In almost a decade of test driving hydrogen-powered fuel-cell cars, I began to recognize a familiar pattern. The drive itself was short, usually a round or two around a race track or a closed-road course. I was once flown all the way to Japan to drive a Honda FCX about half a mile through a parking lot. Sitting in the passenger seat was an engineer with a laptop and a clipboard, nervously watching for malfunctions.
Fortunately, those days are gone. A newly confident Honda gave me the keys to an FCX for a whole week, and I didn't have to give the spare bedroom over to an engineer. The car performed flawlessly on my daily round, which included delivering my daughter to her school concert. Her fellow musicians took turns sitting in the passenger seat when they heard the FCX was worth $2 million. Now the new FCX Concept model is on test tracks, and Honda says it will actually be selling some in 2008.
The author with GM's fuel cell Sequel
More recently, last May, I helped drive the Chevrolet Sequel fuel-cell car from Rochester to Tarrytown, New York, proving it does indeed have a range of 300 miles on a tank of compressed hydrogen gas. The Sequel is fast, quiet and fun to drive -- even car buffs are impressed.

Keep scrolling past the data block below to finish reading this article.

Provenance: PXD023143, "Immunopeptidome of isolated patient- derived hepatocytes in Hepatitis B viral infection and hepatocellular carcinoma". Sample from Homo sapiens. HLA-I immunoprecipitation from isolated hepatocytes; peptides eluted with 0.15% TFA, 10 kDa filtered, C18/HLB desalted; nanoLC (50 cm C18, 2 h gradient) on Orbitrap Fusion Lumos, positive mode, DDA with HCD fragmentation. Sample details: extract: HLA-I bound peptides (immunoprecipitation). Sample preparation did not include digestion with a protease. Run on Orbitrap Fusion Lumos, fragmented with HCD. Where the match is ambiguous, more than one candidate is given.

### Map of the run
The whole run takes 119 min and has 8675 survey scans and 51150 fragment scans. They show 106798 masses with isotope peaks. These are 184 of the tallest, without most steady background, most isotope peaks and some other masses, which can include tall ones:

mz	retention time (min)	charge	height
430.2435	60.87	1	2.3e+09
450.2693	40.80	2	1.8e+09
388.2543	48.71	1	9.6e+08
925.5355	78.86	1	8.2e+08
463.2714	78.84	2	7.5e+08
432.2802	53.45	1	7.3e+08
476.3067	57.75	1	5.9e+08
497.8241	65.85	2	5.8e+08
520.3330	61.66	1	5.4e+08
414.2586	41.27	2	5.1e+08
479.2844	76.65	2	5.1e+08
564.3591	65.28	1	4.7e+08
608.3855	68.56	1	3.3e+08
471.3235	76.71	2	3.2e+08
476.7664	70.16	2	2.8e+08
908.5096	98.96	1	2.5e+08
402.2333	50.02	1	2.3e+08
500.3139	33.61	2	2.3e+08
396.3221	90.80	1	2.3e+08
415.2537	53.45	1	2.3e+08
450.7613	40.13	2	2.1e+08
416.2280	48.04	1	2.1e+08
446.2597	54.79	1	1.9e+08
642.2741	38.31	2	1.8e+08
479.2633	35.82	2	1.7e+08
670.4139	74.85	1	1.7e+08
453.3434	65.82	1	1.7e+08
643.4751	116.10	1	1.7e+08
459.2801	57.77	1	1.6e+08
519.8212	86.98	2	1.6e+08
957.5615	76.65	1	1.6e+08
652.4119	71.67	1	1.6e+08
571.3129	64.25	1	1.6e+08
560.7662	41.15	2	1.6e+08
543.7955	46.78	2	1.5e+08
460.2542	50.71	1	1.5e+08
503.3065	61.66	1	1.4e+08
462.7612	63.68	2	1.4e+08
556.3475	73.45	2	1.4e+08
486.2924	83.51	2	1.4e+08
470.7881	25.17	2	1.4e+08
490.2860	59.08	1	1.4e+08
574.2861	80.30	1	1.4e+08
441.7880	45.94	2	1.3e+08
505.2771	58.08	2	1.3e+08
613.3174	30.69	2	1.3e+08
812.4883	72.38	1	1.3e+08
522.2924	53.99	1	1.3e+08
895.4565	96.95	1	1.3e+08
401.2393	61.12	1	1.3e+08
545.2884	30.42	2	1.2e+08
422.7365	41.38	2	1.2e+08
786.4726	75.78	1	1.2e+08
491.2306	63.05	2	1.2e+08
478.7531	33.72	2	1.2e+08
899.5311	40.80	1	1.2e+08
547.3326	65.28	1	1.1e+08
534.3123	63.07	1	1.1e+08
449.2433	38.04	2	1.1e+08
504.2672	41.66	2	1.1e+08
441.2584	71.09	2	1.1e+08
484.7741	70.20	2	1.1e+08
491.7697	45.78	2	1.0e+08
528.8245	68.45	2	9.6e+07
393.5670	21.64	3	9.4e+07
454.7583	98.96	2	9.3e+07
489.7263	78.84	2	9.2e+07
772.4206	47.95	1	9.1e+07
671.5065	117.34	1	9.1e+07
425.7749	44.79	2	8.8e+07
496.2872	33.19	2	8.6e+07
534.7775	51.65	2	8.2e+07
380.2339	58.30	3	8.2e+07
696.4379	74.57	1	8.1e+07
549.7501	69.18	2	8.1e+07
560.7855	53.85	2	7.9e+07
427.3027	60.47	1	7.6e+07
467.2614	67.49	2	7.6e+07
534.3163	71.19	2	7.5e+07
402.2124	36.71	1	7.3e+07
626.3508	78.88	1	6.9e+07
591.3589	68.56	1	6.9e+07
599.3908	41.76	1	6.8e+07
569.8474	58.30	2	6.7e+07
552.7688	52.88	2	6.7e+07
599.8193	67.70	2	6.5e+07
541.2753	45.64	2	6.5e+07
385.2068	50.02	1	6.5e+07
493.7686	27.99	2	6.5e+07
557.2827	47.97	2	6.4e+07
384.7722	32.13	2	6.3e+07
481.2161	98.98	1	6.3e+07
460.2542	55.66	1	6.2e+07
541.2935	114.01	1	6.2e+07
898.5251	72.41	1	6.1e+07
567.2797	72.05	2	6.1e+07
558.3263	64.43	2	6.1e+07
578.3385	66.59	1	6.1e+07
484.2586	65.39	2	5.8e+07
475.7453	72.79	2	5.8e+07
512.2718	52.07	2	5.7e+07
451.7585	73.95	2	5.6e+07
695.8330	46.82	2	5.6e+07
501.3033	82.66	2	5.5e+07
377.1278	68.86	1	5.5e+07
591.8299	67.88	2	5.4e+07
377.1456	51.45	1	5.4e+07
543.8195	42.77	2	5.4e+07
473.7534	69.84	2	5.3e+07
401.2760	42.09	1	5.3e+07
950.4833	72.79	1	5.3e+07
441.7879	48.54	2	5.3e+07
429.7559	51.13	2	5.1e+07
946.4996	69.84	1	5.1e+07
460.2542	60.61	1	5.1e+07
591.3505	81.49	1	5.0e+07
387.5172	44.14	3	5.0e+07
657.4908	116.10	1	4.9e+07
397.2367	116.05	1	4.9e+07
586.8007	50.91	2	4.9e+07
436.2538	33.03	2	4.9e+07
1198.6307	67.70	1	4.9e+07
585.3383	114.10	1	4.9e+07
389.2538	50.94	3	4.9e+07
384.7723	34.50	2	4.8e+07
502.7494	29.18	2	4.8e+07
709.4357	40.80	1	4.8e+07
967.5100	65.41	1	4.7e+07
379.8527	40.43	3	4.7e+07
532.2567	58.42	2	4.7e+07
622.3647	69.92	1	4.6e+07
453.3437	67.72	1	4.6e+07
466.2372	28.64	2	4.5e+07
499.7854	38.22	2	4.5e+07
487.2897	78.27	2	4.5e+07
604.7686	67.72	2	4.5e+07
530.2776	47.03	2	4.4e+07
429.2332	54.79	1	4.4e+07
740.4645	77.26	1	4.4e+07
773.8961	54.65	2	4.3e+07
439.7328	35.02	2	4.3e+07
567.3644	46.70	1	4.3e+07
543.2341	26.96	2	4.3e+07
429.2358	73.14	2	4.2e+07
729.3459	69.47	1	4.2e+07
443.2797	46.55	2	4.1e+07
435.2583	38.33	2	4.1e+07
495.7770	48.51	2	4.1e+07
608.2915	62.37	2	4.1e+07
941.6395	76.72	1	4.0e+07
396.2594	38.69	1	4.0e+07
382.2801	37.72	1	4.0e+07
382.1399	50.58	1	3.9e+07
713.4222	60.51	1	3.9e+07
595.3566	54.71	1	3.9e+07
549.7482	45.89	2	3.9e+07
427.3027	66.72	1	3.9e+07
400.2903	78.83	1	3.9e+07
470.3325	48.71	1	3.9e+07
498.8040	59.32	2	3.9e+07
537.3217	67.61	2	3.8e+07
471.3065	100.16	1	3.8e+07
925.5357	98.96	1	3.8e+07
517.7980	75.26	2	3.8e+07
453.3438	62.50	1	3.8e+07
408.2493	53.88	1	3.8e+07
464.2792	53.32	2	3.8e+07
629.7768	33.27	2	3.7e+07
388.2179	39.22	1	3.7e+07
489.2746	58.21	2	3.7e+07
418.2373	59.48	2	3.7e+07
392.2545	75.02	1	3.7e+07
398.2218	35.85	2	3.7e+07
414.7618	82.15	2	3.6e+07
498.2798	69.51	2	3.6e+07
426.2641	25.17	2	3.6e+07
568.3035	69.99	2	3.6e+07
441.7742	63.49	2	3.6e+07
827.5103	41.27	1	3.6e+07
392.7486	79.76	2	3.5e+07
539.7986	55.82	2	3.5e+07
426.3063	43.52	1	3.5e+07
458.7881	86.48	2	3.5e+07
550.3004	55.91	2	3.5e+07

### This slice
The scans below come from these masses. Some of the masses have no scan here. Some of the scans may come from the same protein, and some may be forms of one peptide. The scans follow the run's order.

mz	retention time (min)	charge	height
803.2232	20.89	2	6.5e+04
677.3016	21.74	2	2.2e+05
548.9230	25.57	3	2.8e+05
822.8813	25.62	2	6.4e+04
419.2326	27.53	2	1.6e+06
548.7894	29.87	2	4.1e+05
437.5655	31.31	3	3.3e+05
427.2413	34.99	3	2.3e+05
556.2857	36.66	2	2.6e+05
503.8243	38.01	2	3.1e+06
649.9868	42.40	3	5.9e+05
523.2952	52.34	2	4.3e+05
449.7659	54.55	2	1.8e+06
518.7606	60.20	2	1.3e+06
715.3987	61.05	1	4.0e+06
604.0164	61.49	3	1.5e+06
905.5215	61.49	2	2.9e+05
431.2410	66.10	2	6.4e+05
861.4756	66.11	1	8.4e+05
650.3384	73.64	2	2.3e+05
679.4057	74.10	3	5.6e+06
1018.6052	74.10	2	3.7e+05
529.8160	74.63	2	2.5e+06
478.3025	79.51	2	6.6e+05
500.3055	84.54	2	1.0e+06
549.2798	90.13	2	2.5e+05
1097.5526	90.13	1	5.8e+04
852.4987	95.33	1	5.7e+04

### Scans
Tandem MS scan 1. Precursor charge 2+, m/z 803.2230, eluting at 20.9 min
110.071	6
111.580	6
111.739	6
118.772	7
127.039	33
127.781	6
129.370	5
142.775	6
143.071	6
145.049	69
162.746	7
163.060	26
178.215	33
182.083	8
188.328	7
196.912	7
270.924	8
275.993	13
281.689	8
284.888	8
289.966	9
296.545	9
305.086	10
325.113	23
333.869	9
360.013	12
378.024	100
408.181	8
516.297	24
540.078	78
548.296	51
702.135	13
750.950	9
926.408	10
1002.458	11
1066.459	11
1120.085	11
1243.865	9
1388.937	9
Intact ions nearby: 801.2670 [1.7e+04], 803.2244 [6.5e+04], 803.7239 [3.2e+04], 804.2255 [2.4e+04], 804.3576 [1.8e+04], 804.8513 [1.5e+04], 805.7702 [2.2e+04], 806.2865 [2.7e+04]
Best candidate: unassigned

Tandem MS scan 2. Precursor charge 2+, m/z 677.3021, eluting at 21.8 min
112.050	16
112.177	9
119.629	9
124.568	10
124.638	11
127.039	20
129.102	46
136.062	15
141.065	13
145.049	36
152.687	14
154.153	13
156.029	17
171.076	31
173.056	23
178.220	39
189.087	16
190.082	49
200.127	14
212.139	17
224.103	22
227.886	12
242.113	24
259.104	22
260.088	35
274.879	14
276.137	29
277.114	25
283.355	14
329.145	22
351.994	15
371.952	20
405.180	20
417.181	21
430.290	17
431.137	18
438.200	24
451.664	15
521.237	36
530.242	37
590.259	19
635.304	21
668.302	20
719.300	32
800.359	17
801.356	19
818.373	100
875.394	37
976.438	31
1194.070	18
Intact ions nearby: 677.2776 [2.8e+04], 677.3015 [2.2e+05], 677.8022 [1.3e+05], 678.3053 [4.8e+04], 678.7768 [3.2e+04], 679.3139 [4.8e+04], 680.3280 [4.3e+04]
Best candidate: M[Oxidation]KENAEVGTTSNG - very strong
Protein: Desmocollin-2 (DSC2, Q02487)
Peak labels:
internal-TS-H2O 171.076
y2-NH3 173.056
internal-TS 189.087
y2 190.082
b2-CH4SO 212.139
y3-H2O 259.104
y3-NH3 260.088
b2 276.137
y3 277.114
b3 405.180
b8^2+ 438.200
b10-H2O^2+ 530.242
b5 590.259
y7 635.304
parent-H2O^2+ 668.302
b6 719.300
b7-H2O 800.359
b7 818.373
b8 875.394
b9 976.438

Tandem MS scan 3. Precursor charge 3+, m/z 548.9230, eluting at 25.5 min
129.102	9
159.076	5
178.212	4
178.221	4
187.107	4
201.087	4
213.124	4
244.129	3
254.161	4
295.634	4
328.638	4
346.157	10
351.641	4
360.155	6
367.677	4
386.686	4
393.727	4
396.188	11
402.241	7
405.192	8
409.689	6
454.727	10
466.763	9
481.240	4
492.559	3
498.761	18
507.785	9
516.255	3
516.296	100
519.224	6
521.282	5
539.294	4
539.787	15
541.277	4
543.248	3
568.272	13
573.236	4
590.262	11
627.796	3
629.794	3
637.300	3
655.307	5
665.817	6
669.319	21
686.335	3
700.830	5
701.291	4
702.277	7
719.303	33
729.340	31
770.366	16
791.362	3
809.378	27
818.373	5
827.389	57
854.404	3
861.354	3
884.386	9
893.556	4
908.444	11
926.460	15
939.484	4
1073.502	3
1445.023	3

If it were just about the vehicle itself, we'd all be at the wheel of fuel-cell cars and trucks very soon. They run on an infinitely renewable fuel, and produce no tailpipe emissions. But as skeptics like Joseph Romm will tell you, there are still huge hurdles to getting hydrogen cars on the road in any significant numbers. We have 180,000 gas stations in the U.S., and we'd need probably a quarter of them to offer pump hydrogen. Right now, there are less than 80 such stations in North America. California Governor Arnold Schwarzenegger's "Hydrogen Highway" offers one way forward.
Honda's sleek FCX Concept
The Department of Energy has set a goal of producing hydrogen at $2 to $3 per gallon equivalent by 2015, but the high cost of natural gas (from which hydrogen is separated in the most popular method of steam reformation) pushes the price to the equivalent of $6 to $8 a gallon. Hydrogen can be produced from water, but in regions with expensive grid electricity that's even more pricey. Solar, wind and even nuclear hydrogen offer promise, but only that.
In 2007, the hydrogen energy economy is still tantalizingly out of reach.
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